Morningstar is basically about a group of people who receive super-powers from a being called the Morningstar. This mysterious being is only alluded to in the first issues and never really explained. As the stories progress, it becomes apparent that there's a good possibility the Morningstar might not be all they had originally thought...and might even be the villain of the story.

The heroes here are flawed, and some even become corrupt with power. They kill from time to time, and yet often find themselves desperately seeking to keep their humanity intact even while saving the world as superheroes. You should look this one up on Amazon, as it's possible to find the first few volumes for very cheap. While this is a Christian publisher, the series will appeal to most comic book fans...especially those who long for the days when comic book stories were fun and not filled with gratuitous violence and language.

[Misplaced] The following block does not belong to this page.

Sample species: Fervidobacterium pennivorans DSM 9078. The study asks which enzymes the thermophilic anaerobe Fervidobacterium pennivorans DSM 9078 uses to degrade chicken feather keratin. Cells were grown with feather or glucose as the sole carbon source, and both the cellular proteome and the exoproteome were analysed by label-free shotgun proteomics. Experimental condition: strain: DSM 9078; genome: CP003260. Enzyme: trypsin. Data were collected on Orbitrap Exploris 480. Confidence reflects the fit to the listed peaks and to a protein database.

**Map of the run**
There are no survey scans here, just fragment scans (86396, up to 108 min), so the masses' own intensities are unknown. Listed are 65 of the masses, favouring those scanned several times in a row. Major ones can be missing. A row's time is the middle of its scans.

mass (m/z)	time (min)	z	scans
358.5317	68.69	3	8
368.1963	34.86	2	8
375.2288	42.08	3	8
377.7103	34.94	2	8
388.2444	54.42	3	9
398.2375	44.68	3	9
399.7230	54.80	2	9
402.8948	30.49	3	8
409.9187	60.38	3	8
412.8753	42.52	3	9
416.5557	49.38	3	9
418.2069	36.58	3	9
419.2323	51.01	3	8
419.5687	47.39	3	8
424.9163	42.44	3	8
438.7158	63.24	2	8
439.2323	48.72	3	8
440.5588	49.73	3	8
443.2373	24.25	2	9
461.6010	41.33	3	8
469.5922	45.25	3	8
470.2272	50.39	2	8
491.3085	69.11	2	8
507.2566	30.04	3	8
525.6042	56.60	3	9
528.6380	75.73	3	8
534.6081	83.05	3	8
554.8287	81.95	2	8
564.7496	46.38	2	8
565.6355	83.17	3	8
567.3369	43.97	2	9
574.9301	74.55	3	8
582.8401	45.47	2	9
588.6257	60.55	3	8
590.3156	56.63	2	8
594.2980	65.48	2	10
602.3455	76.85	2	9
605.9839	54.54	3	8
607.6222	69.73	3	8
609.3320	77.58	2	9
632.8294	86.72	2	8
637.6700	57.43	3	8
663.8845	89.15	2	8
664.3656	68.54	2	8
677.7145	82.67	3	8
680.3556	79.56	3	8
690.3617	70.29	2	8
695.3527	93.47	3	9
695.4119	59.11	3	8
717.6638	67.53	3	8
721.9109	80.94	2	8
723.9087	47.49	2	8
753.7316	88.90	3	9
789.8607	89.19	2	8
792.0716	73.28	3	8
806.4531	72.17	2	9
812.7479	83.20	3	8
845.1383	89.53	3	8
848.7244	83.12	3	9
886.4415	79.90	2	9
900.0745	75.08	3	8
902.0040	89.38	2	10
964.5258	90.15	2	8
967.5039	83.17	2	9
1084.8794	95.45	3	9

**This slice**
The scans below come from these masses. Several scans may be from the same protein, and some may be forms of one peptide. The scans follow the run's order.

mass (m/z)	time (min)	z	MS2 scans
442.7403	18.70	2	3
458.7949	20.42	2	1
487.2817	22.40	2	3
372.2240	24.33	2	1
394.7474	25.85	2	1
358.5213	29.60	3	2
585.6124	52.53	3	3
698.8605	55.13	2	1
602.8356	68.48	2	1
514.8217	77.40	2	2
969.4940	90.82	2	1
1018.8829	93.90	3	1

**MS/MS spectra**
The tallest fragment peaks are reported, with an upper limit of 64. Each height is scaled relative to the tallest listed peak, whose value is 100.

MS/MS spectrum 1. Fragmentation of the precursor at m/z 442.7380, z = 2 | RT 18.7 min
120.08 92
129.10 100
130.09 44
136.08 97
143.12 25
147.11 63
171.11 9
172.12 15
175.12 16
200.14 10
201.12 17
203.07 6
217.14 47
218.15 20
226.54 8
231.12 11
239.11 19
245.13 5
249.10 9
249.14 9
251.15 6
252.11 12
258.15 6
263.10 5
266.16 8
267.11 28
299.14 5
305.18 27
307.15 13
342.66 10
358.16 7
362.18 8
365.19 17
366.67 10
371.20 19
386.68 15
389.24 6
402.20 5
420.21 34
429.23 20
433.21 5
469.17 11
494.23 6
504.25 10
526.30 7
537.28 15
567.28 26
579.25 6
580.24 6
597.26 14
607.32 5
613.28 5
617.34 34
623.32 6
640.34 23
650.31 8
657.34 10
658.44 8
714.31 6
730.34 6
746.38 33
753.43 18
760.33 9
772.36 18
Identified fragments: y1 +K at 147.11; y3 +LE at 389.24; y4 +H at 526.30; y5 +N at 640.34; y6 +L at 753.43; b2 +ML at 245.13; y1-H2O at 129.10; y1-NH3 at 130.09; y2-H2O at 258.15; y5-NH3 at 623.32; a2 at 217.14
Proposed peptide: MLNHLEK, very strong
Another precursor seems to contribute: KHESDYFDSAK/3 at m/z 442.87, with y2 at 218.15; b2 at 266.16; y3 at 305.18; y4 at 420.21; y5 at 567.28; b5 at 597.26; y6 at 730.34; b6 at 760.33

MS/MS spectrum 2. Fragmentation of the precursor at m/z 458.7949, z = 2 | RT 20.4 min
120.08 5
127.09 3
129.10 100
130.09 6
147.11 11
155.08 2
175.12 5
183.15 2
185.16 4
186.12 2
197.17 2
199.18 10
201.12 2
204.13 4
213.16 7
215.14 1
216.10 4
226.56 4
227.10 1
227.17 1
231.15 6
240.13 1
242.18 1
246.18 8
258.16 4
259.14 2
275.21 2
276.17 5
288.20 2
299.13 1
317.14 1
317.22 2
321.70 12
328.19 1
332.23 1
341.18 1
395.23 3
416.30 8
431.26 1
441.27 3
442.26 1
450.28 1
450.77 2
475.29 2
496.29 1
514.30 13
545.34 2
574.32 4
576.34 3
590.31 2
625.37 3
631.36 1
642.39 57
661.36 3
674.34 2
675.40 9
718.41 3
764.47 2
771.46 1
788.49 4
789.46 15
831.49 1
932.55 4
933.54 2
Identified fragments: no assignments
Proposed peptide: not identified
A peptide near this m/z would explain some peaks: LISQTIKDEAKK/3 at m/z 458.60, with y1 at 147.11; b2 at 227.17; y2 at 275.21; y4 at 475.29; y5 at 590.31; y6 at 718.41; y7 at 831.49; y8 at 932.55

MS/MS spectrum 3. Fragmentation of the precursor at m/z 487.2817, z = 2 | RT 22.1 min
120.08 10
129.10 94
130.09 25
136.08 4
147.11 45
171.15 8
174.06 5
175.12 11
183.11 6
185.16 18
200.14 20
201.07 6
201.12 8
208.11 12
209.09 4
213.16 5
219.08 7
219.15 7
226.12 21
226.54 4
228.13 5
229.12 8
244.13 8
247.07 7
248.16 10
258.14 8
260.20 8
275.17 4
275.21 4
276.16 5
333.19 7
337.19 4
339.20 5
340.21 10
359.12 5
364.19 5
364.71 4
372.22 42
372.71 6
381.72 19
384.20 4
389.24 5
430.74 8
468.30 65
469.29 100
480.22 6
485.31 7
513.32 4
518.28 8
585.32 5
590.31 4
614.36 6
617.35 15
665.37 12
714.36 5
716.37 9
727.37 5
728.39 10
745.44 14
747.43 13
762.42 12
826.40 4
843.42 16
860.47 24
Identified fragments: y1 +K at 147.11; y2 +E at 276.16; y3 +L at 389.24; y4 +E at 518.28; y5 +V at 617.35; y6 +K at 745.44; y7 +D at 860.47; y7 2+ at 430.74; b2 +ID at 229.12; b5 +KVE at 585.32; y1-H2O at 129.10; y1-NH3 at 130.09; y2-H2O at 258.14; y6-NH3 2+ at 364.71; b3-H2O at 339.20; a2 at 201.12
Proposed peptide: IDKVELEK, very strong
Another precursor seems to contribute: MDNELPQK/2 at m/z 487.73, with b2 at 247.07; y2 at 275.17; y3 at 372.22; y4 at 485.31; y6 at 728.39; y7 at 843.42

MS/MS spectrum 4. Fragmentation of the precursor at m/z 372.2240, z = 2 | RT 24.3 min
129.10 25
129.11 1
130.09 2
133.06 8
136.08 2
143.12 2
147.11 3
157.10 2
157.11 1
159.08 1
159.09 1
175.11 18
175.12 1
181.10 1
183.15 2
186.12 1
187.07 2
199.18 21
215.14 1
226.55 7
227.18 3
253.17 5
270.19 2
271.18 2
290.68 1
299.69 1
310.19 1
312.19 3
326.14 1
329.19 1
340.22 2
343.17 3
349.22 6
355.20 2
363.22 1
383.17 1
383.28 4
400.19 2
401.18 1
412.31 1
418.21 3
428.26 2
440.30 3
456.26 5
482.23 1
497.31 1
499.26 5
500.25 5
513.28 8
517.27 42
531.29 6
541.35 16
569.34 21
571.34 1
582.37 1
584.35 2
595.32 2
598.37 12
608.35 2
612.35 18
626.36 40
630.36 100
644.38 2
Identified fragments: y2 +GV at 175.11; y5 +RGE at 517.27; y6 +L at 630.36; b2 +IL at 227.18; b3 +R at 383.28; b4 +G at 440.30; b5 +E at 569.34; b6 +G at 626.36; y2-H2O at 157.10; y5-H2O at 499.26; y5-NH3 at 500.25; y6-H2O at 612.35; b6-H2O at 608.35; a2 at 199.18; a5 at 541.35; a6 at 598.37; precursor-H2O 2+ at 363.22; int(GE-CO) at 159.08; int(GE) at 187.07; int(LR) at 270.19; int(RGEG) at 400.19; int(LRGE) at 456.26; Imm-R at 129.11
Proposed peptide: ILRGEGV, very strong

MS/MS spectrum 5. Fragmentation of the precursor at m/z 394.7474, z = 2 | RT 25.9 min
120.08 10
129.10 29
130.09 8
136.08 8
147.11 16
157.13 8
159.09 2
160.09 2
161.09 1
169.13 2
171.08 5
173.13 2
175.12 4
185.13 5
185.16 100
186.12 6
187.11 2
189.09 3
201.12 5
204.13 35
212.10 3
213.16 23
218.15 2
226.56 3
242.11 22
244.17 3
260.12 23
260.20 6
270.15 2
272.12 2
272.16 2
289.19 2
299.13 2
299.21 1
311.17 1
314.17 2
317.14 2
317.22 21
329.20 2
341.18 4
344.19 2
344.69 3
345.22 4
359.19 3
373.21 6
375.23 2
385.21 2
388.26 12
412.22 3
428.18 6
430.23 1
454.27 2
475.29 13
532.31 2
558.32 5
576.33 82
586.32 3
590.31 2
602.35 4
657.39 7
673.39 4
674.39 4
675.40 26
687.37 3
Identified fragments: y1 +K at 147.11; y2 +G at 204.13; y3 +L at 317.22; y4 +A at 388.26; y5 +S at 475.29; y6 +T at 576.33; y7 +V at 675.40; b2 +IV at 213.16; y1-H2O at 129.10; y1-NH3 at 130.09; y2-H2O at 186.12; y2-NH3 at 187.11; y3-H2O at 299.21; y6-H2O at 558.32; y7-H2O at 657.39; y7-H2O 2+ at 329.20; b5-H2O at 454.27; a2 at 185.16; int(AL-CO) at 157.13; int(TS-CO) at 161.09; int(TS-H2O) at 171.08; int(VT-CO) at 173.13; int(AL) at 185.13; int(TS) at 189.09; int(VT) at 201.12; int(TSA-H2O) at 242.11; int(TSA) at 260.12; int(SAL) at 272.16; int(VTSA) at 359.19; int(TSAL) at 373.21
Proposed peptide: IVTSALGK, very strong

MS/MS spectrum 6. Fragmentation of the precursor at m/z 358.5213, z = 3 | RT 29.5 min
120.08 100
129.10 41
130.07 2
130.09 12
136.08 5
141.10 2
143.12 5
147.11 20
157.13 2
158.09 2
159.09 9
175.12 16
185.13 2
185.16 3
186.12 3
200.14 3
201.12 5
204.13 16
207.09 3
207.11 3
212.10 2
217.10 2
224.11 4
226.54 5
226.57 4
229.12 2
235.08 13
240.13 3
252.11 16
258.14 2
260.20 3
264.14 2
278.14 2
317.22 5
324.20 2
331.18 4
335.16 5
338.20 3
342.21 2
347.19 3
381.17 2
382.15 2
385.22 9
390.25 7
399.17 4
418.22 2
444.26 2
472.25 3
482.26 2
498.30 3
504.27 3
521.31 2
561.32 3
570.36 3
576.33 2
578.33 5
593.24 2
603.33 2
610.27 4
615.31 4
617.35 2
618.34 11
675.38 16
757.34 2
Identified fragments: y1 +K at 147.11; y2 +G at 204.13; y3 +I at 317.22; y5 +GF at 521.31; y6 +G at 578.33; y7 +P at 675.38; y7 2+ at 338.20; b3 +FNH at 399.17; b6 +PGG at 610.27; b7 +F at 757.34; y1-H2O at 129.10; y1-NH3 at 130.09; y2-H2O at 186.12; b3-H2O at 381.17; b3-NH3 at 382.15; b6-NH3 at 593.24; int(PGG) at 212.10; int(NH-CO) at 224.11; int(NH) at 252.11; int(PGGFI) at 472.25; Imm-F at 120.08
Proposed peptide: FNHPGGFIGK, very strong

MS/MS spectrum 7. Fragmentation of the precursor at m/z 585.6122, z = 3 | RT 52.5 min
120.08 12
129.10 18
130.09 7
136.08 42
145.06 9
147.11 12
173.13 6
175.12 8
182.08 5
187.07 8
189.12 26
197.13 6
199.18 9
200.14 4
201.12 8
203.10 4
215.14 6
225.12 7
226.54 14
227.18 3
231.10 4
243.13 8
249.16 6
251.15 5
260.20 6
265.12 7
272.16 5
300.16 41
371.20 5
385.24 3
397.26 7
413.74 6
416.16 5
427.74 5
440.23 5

3. - Dark Horse - Archenemies

Imagine if Superman and Doctor Doom were out to kill each other, but turned out to be roommates in their secret identities with no idea the person they hated most in the world was just a few feet away. That's the premise for this four-issue series from Dark Horse that was funny and imaginative.

Star Fighter and Underlord hate each other and regularly battle as hero and villain. Ethan and Vincent also hate each other and regularly argue as roomies. There are so many fun moments in here it's hard to mention them all. At one point, Vincent develops such a hatred for Ethan that he decides it's time to kill him off as Underlord. Unfortunately, Ethan (Star Fighter) believes Underlord has somehow figured out his secret identity and is trying to kill him and Vincent!